Despite his difficulties, Elijah never gave up. He persevered, having faith that with hard work, he’d be able to achieve his goals.

Best known as a voice for people of color and an advocate for equal opportunity, Elijah Cummings was a man of faith and dignity, a beacon of justice, and an unrelenting warrior for equality and change.

Carole Boston Weatherford and Laura Freeman marry words and images beautifully in this picture book biography of politician and civil rights champion Elijah Cummings, detailing his inspiring journey–from his humble beginnings as the son of former sharecroppers to his unwavering faith as he became a lawyer, state legislator, and leading congressman. Best known as a voice for people of color and an advocate for equal opportunity, Elijah Cummings was a man of faith and dignity, a beacon of justice, and an unrelenting warrior for equality and change.Discussion

Ricki’s Review: This book had phenomenal pacing. I felt like I really came to understand Elijah Cummings’ life story, and I learned a lot. It includes information about his childhood through his adulthood, which I really appreciated. All three of my children loved reading it, and even my two-year-old sat for the entire book and asked questions.

In classrooms, some stories are highlighted and emphasized every year, and I was glad to read a book highlighting Elijah Cummings’ story and his impact on the Civil Rights movement. He was a phenomenal human being who contributed greatly to the world, and this story beautifully depicts his story.

Kellee’s Review: You can always trust Carole Boston Weatherford to write a beautiful, researched, and well done piece of art, and this is no exception. Elijah Cummings was called the North Star of Injustice because he was a beacon for others to follow in what was just.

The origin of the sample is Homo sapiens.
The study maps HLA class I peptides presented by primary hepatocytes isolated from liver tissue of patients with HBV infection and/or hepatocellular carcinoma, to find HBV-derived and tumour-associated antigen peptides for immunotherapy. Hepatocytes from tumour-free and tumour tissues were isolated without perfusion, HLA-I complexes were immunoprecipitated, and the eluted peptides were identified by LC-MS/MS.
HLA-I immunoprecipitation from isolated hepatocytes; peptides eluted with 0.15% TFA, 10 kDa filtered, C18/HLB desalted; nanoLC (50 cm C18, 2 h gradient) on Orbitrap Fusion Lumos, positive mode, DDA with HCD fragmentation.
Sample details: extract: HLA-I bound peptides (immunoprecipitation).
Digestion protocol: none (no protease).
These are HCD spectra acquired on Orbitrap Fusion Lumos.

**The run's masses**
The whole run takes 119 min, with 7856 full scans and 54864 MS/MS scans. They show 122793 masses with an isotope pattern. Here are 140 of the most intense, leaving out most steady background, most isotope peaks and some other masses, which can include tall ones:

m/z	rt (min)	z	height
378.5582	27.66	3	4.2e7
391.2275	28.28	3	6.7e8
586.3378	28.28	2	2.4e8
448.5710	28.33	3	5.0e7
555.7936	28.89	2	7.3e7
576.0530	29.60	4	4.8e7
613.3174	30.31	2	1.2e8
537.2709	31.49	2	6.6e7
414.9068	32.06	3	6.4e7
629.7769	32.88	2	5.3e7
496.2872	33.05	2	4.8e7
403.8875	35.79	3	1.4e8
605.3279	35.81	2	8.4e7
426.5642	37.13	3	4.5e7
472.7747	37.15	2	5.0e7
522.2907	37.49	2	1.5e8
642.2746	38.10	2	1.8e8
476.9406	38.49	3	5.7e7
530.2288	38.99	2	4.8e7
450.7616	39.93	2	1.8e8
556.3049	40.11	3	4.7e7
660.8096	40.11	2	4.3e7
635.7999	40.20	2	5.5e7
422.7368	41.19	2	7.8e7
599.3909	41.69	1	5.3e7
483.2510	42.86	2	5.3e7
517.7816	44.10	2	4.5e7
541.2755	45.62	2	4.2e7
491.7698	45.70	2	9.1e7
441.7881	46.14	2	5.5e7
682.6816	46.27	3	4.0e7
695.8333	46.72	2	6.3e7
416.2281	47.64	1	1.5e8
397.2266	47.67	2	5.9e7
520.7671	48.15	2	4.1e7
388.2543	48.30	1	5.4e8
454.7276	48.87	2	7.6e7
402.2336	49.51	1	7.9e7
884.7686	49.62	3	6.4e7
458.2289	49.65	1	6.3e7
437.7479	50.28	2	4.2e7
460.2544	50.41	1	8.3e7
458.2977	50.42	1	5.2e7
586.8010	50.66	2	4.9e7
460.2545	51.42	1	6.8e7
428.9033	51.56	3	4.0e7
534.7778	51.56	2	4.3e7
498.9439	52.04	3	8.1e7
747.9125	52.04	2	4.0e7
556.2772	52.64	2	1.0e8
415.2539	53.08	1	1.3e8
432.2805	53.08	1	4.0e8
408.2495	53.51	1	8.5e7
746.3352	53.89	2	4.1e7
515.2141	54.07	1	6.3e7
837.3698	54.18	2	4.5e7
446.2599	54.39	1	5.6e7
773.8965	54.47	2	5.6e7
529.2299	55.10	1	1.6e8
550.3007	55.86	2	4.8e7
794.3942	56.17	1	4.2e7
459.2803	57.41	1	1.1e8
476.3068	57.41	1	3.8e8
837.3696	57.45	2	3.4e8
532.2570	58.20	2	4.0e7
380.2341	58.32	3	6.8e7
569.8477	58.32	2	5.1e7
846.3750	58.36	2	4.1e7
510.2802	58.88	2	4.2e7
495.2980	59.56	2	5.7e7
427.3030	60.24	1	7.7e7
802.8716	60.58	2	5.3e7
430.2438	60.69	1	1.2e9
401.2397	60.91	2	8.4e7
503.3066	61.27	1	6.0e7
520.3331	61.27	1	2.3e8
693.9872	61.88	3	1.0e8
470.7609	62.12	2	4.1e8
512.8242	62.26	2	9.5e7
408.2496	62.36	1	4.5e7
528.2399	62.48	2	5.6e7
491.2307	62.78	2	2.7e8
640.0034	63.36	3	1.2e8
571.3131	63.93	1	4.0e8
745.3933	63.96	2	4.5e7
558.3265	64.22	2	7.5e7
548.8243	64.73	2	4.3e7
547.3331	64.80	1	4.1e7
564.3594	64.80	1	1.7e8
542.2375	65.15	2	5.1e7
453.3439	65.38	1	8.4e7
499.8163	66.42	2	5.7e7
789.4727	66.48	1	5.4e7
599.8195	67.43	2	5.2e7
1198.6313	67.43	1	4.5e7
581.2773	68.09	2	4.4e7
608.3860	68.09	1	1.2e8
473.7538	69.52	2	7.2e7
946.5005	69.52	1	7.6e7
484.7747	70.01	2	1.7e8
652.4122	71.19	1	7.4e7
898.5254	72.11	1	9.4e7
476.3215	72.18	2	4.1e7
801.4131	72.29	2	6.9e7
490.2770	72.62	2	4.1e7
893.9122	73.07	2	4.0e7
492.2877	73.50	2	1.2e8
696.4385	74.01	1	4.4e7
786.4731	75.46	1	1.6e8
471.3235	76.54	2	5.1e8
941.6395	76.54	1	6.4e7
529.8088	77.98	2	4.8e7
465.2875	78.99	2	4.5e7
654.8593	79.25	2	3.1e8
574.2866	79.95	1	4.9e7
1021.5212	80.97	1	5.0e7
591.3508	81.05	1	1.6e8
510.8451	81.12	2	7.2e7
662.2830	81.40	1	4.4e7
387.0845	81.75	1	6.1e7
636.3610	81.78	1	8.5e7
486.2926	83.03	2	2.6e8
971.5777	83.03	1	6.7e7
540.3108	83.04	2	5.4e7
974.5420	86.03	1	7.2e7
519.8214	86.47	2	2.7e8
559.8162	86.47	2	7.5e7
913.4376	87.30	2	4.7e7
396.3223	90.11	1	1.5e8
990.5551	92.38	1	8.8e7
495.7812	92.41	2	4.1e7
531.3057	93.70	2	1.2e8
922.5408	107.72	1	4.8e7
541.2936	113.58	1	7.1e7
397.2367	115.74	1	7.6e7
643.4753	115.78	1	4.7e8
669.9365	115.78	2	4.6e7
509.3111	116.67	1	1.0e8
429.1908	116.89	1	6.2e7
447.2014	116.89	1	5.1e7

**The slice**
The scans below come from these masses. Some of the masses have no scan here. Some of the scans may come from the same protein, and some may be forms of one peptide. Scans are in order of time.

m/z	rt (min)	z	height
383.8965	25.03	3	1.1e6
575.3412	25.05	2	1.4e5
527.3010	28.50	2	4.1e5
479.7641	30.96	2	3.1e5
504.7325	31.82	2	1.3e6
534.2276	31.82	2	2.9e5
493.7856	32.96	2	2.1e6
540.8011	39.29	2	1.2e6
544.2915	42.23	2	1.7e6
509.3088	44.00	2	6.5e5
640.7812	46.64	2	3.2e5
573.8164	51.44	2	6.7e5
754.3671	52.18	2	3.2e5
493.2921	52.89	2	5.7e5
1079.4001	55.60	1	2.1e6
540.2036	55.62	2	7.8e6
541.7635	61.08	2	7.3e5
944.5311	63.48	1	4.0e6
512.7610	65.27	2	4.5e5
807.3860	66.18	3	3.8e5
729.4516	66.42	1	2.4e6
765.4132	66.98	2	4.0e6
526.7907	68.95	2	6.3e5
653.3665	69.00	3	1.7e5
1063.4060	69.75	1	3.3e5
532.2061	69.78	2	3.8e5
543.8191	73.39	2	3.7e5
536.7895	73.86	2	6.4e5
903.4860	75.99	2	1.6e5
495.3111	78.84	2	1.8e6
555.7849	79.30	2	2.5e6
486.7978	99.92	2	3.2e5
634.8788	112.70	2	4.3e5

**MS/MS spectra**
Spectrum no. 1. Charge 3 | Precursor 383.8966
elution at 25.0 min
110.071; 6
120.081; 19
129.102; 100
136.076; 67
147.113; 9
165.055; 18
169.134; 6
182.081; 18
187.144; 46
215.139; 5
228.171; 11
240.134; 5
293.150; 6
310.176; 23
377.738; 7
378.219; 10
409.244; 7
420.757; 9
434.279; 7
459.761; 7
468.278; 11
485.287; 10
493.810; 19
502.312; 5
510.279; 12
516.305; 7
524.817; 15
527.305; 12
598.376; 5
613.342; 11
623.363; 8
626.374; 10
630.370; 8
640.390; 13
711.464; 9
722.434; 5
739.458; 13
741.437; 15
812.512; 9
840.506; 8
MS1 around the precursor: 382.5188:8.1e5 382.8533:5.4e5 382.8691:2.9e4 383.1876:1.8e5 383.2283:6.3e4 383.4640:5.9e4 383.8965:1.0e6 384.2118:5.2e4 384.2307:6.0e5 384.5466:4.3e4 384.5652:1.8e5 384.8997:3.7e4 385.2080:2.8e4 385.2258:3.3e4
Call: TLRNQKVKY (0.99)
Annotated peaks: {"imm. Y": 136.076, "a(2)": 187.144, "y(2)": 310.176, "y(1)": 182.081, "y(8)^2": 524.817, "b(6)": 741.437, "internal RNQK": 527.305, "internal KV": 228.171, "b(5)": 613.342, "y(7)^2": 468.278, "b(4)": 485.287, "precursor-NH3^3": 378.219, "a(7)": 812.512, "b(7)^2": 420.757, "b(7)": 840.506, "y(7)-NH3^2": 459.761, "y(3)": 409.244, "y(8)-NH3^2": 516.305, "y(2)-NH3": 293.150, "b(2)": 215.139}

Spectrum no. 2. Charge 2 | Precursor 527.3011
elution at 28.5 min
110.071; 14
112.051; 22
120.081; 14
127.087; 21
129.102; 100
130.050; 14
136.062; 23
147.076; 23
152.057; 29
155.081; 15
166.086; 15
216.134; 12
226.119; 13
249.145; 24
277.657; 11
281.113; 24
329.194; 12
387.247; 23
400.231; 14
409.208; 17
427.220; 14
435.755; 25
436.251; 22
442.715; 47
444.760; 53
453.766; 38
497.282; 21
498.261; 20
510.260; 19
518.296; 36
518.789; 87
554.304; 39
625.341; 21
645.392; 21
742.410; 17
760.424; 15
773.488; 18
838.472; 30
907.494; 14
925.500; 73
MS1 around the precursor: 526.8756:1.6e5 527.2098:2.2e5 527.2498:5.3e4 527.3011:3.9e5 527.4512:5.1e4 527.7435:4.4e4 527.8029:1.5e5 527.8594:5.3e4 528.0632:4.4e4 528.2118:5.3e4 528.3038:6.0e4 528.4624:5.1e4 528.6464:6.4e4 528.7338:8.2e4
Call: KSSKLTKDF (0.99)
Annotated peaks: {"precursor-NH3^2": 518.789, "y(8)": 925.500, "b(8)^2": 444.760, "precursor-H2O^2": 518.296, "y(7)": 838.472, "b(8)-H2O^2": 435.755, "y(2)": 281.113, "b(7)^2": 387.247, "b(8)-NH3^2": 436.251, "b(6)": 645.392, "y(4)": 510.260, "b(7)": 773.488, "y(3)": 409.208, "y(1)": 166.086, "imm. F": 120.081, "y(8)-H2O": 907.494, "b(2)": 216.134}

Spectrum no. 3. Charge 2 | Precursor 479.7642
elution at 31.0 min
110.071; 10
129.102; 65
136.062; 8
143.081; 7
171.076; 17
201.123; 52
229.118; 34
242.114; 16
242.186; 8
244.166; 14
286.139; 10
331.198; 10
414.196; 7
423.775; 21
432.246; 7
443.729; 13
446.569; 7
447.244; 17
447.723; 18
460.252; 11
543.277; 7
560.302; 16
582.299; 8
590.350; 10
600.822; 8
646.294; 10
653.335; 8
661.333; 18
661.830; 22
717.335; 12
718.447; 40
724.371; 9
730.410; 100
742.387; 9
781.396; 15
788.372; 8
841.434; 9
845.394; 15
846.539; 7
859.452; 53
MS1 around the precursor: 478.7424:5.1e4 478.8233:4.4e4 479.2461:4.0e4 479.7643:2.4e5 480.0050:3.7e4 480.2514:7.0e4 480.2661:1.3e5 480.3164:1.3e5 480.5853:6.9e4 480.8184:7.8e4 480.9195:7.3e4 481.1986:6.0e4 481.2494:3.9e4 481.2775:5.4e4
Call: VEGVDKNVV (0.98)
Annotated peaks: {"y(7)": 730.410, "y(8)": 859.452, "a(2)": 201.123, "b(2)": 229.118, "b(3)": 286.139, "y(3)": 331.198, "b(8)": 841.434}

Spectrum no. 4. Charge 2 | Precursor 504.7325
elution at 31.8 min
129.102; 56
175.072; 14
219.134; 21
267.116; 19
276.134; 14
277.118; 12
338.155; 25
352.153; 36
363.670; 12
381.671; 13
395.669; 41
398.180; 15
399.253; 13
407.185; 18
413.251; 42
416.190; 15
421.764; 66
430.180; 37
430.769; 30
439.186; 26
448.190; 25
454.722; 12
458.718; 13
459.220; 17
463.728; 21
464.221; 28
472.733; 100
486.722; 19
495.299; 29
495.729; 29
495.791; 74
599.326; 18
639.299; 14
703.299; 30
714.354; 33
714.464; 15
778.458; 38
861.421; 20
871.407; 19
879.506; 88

However, unlike other civil rights leaders, his history is less known, so this book will perfectly serve as an introduction to Cummings’ life from childhood to death. It shows how his foundation for faith and justice built him up to be the man he was.

I also loved the shout out to the library and librarians! (Though the story of his school counselor telling him he couldn’t be a lawyer was devastating, and I am so glad he proved them wrong!)

And I cannot talk about this book without talking about the beautiful illustrations. Freeman’s art brings the story to life and is so realistic!

Discussion Questions: 

  • What did you learn about Elijah Cummings?
  • How did Elijah Cummings’ early life impact his adulthood?
  • What contributions did Elijah Cummings make on the Civil Rights Movement?

Flagged Passage: 

Read This If You Love: Nonfiction picture books, Hidden Figures by Margot Lee Shetterly, We March by Shane W. Evans, Harlem’s Little Blackbird: The Story of Florence Mills by Renee Watson, Freedom in Congo Square by Carole Boston Weatherford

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**Thank you to Barbara from Blue Slip Media for providing copies for review!**